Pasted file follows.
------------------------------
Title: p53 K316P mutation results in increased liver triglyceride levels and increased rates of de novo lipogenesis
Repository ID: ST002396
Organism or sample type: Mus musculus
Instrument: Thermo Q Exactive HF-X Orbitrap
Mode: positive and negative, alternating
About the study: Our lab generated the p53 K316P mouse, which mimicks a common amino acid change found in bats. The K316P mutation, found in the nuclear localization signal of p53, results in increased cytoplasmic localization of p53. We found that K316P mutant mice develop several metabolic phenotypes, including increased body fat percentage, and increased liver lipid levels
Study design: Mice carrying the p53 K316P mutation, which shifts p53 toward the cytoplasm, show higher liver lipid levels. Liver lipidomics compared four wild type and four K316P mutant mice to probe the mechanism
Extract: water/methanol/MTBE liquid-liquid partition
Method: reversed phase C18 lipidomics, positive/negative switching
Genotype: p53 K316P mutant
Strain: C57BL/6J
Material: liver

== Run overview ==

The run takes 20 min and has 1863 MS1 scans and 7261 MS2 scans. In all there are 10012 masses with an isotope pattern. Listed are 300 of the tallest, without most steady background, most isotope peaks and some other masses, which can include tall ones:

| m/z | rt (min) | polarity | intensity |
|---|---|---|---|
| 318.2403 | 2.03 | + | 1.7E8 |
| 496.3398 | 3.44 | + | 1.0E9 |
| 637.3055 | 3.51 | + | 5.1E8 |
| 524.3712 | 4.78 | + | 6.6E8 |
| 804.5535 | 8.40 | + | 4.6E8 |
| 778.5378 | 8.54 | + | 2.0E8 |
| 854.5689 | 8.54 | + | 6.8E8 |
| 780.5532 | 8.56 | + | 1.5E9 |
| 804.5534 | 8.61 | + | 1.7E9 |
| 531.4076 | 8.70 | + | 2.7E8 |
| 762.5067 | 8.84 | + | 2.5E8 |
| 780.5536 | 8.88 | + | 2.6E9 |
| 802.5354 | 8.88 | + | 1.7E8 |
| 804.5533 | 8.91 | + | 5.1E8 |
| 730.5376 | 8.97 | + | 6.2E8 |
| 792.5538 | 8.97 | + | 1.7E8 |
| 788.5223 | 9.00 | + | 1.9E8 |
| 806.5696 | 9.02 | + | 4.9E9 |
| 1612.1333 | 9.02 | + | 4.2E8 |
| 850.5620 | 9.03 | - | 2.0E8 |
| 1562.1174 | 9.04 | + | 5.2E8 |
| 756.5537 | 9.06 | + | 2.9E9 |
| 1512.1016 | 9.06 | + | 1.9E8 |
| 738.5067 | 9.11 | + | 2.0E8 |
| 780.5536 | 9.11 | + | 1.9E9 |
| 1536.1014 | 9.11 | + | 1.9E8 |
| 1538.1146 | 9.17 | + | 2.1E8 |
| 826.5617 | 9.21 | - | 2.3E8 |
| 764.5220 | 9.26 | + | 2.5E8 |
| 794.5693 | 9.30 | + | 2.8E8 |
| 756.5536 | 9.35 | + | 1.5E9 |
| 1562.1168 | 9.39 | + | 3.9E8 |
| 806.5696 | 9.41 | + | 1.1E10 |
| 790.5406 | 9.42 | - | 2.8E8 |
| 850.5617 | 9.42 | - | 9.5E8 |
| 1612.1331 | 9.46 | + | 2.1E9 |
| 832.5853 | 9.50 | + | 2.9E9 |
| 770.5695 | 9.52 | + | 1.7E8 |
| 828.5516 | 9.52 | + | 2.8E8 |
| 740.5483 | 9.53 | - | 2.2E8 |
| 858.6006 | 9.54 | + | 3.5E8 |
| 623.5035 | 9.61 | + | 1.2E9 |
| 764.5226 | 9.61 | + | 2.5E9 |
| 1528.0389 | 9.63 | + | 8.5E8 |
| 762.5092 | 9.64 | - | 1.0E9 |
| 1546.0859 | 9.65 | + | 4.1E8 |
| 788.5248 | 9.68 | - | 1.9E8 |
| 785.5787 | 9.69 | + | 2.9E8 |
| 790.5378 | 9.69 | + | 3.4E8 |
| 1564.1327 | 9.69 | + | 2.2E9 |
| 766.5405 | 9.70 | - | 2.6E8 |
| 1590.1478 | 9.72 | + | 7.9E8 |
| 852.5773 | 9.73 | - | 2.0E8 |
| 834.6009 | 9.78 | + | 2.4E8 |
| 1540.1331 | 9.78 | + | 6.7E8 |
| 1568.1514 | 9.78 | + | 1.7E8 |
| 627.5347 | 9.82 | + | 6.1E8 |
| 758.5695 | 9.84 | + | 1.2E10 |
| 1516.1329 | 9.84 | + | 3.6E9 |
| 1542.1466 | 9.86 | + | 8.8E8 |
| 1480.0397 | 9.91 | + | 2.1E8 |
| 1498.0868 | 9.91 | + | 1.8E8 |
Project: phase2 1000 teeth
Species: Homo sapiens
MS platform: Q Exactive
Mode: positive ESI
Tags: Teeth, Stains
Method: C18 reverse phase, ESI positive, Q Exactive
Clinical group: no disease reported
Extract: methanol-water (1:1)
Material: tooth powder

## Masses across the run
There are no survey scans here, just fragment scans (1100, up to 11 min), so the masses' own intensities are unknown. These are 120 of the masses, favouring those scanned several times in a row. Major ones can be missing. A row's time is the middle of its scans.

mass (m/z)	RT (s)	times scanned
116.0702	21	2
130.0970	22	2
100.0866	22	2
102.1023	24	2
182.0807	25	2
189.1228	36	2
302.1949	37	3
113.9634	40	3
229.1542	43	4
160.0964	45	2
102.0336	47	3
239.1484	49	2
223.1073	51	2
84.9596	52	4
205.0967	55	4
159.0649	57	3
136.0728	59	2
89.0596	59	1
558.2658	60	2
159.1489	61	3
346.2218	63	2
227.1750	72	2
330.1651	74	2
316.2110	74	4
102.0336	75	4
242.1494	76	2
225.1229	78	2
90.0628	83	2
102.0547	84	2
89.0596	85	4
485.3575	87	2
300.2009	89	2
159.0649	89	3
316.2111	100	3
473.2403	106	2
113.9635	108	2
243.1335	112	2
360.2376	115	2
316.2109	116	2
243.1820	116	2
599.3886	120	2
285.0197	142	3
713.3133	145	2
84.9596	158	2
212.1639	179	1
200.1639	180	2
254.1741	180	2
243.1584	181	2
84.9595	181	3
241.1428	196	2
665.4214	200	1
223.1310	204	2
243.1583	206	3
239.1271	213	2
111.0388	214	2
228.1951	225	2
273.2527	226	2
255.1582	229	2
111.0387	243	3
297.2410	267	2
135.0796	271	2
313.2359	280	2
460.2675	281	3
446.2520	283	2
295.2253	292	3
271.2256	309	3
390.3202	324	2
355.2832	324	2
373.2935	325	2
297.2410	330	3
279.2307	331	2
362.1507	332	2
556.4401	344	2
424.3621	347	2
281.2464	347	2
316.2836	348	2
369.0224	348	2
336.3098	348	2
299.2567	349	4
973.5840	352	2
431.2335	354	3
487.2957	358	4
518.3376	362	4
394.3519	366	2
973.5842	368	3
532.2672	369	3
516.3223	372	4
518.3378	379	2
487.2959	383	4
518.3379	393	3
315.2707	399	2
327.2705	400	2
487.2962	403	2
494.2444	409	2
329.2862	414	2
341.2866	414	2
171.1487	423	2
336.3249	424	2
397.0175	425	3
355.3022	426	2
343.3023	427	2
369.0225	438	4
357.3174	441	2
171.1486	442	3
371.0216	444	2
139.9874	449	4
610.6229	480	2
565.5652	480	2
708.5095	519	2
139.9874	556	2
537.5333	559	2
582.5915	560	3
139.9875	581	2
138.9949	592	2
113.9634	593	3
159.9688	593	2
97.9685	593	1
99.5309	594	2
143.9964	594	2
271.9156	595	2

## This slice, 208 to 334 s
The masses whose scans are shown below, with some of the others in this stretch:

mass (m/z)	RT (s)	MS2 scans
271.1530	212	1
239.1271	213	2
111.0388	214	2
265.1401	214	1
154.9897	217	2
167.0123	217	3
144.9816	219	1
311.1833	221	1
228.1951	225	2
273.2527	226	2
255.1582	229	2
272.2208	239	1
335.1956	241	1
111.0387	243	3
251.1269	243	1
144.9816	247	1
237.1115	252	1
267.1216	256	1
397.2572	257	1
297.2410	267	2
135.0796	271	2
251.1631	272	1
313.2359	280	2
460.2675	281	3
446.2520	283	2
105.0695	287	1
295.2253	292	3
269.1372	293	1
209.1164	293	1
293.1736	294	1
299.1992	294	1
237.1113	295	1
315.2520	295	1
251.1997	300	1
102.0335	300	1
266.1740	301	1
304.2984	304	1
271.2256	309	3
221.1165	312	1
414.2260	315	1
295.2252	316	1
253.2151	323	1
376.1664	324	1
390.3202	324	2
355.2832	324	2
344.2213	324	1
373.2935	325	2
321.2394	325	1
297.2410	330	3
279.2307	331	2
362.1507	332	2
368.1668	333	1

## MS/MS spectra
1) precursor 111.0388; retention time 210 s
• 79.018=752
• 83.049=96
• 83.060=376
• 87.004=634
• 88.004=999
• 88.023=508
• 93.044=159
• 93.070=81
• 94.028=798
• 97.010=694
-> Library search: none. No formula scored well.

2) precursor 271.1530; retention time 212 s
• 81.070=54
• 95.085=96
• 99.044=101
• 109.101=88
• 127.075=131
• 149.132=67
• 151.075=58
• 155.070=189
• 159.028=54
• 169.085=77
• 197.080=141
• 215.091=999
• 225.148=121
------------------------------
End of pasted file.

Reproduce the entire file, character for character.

Title: p53 K316P mutation results in increased liver triglyceride levels and increased rates of de novo lipogenesis
Repository ID: ST002396
Organism or sample type: Mus musculus
Instrument: Thermo Q Exactive HF-X Orbitrap
Mode: positive and negative, alternating
About the study: Our lab generated the p53 K316P mouse, which mimicks a common amino acid change found in bats. The K316P mutation, found in the nuclear localization signal of p53, results in increased cytoplasmic localization of p53. We found that K316P mutant mice develop several metabolic phenotypes, including increased body fat percentage, and increased liver lipid levels
Study design: Mice carrying the p53 K316P mutation, which shifts p53 toward the cytoplasm, show higher liver lipid levels. Liver lipidomics compared four wild type and four K316P mutant mice to probe the mechanism
Extract: water/methanol/MTBE liquid-liquid partition
Method: reversed phase C18 lipidomics, positive/negative switching
Genotype: p53 K316P mutant
Strain: C57BL/6J
Material: liver

== Run overview ==

The run takes 20 min and has 1863 MS1 scans and 7261 MS2 scans. In all there are 10012 masses with an isotope pattern. Listed are 300 of the tallest, without most steady background, most isotope peaks and some other masses, which can include tall ones:

| m/z | rt (min) | polarity | intensity |
|---|---|---|---|
| 318.2403 | 2.03 | + | 1.7E8 |
| 496.3398 | 3.44 | + | 1.0E9 |
| 637.3055 | 3.51 | + | 5.1E8 |
| 524.3712 | 4.78 | + | 6.6E8 |
| 804.5535 | 8.40 | + | 4.6E8 |
| 778.5378 | 8.54 | + | 2.0E8 |
| 854.5689 | 8.54 | + | 6.8E8 |
| 780.5532 | 8.56 | + | 1.5E9 |
| 804.5534 | 8.61 | + | 1.7E9 |
| 531.4076 | 8.70 | + | 2.7E8 |
| 762.5067 | 8.84 | + | 2.5E8 |
| 780.5536 | 8.88 | + | 2.6E9 |
| 802.5354 | 8.88 | + | 1.7E8 |
| 804.5533 | 8.91 | + | 5.1E8 |
| 730.5376 | 8.97 | + | 6.2E8 |
| 792.5538 | 8.97 | + | 1.7E8 |
| 788.5223 | 9.00 | + | 1.9E8 |
| 806.5696 | 9.02 | + | 4.9E9 |
| 1612.1333 | 9.02 | + | 4.2E8 |
| 850.5620 | 9.03 | - | 2.0E8 |
| 1562.1174 | 9.04 | + | 5.2E8 |
| 756.5537 | 9.06 | + | 2.9E9 |
| 1512.1016 | 9.06 | + | 1.9E8 |
| 738.5067 | 9.11 | + | 2.0E8 |
| 780.5536 | 9.11 | + | 1.9E9 |
| 1536.1014 | 9.11 | + | 1.9E8 |
| 1538.1146 | 9.17 | + | 2.1E8 |
| 826.5617 | 9.21 | - | 2.3E8 |
| 764.5220 | 9.26 | + | 2.5E8 |
| 794.5693 | 9.30 | + | 2.8E8 |
| 756.5536 | 9.35 | + | 1.5E9 |
| 1562.1168 | 9.39 | + | 3.9E8 |
| 806.5696 | 9.41 | + | 1.1E10 |
| 790.5406 | 9.42 | - | 2.8E8 |
| 850.5617 | 9.42 | - | 9.5E8 |
| 1612.1331 | 9.46 | + | 2.1E9 |
| 832.5853 | 9.50 | + | 2.9E9 |
| 770.5695 | 9.52 | + | 1.7E8 |
| 828.5516 | 9.52 | + | 2.8E8 |
| 740.5483 | 9.53 | - | 2.2E8 |
| 858.6006 | 9.54 | + | 3.5E8 |
| 623.5035 | 9.61 | + | 1.2E9 |
| 764.5226 | 9.61 | + | 2.5E9 |
| 1528.0389 | 9.63 | + | 8.5E8 |
| 762.5092 | 9.64 | - | 1.0E9 |
| 1546.0859 | 9.65 | + | 4.1E8 |
| 788.5248 | 9.68 | - | 1.9E8 |
| 785.5787 | 9.69 | + | 2.9E8 |
| 790.5378 | 9.69 | + | 3.4E8 |
| 1564.1327 | 9.69 | + | 2.2E9 |
| 766.5405 | 9.70 | - | 2.6E8 |
| 1590.1478 | 9.72 | + | 7.9E8 |
| 852.5773 | 9.73 | - | 2.0E8 |
| 834.6009 | 9.78 | + | 2.4E8 |
| 1540.1331 | 9.78 | + | 6.7E8 |
| 1568.1514 | 9.78 | + | 1.7E8 |
| 627.5347 | 9.82 | + | 6.1E8 |
| 758.5695 | 9.84 | + | 1.2E10 |
| 1516.1329 | 9.84 | + | 3.6E9 |
| 1542.1466 | 9.86 | + | 8.8E8 |
| 1480.0397 | 9.91 | + | 2.1E8 |
| 1498.0868 | 9.91 | + | 1.8E8 |
Project: phase2 1000 teeth
Species: Homo sapiens
MS platform: Q Exactive
Mode: positive ESI
Tags: Teeth, Stains
Method: C18 reverse phase, ESI positive, Q Exactive
Clinical group: no disease reported
Extract: methanol-water (1:1)
Material: tooth powder

## Masses across the run
There are no survey scans here, just fragment scans (1100, up to 11 min), so the masses' own intensities are unknown. These are 120 of the masses, favouring those scanned several times in a row. Major ones can be missing. A row's time is the middle of its scans.

mass (m/z)	RT (s)	times scanned
116.0702	21	2
130.0970	22	2
100.0866	22	2
102.1023	24	2
182.0807	25	2
189.1228	36	2
302.1949	37	3
113.9634	40	3
229.1542	43	4
160.0964	45	2
102.0336	47	3
239.1484	49	2
223.1073	51	2
84.9596	52	4
205.0967	55	4
159.0649	57	3
136.0728	59	2
89.0596	59	1
558.2658	60	2
159.1489	61	3
346.2218	63	2
227.1750	72	2
330.1651	74	2
316.2110	74	4
102.0336	75	4
242.1494	76	2
225.1229	78	2
90.0628	83	2
102.0547	84	2
89.0596	85	4
485.3575	87	2
300.2009	89	2
159.0649	89	3
316.2111	100	3
473.2403	106	2
113.9635	108	2
243.1335	112	2
360.2376	115	2
316.2109	116	2
243.1820	116	2
599.3886	120	2
285.0197	142	3
713.3133	145	2
84.9596	158	2
212.1639	179	1
200.1639	180	2
254.1741	180	2
243.1584	181	2
84.9595	181	3
241.1428	196	2
665.4214	200	1
223.1310	204	2
243.1583	206	3
239.1271	213	2
111.0388	214	2
228.1951	225	2
273.2527	226	2
255.1582	229	2
111.0387	243	3
297.2410	267	2
135.0796	271	2
313.2359	280	2
460.2675	281	3
446.2520	283	2
295.2253	292	3
271.2256	309	3
390.3202	324	2
355.2832	324	2
373.2935	325	2
297.2410	330	3
279.2307	331	2
362.1507	332	2
556.4401	344	2
424.3621	347	2
281.2464	347	2
316.2836	348	2
369.0224	348	2
336.3098	348	2
299.2567	349	4
973.5840	352	2
431.2335	354	3
487.2957	358	4
518.3376	362	4
394.3519	366	2
973.5842	368	3
532.2672	369	3
516.3223	372	4
518.3378	379	2
487.2959	383	4
518.3379	393	3
315.2707	399	2
327.2705	400	2
487.2962	403	2
494.2444	409	2
329.2862	414	2
341.2866	414	2
171.1487	423	2
336.3249	424	2
397.0175	425	3
355.3022	426	2
343.3023	427	2
369.0225	438	4
357.3174	441	2
171.1486	442	3
371.0216	444	2
139.9874	449	4
610.6229	480	2
565.5652	480	2
708.5095	519	2
139.9874	556	2
537.5333	559	2
582.5915	560	3
139.9875	581	2
138.9949	592	2
113.9634	593	3
159.9688	593	2
97.9685	593	1
99.5309	594	2
143.9964	594	2
271.9156	595	2

## This slice, 208 to 334 s
The masses whose scans are shown below, with some of the others in this stretch:

mass (m/z)	RT (s)	MS2 scans
271.1530	212	1
239.1271	213	2
111.0388	214	2
265.1401	214	1
154.9897	217	2
167.0123	217	3
144.9816	219	1
311.1833	221	1
228.1951	225	2
273.2527	226	2
255.1582	229	2
272.2208	239	1
335.1956	241	1
111.0387	243	3
251.1269	243	1
144.9816	247	1
237.1115	252	1
267.1216	256	1
397.2572	257	1
297.2410	267	2
135.0796	271	2
251.1631	272	1
313.2359	280	2
460.2675	281	3
446.2520	283	2
105.0695	287	1
295.2253	292	3
269.1372	293	1
209.1164	293	1
293.1736	294	1
299.1992	294	1
237.1113	295	1
315.2520	295	1
251.1997	300	1
102.0335	300	1
266.1740	301	1
304.2984	304	1
271.2256	309	3
221.1165	312	1
414.2260	315	1
295.2252	316	1
253.2151	323	1
376.1664	324	1
390.3202	324	2
355.2832	324	2
344.2213	324	1
373.2935	325	2
321.2394	325	1
297.2410	330	3
279.2307	331	2
362.1507	332	2
368.1668	333	1

## MS/MS spectra
1) precursor 111.0388; retention time 210 s
• 79.018=752
• 83.049=96
• 83.060=376
• 87.004=634
• 88.004=999
• 88.023=508
• 93.044=159
• 93.070=81
• 94.028=798
• 97.010=694
-> Library search: none. No formula scored well.

2) precursor 271.1530; retention time 212 s
• 81.070=54
• 95.085=96
• 99.044=101
• 109.101=88
• 127.075=131
• 149.132=67
• 151.075=58
• 155.070=189
• 159.028=54
• 169.085=77
• 197.080=141
• 215.091=999
• 225.148=121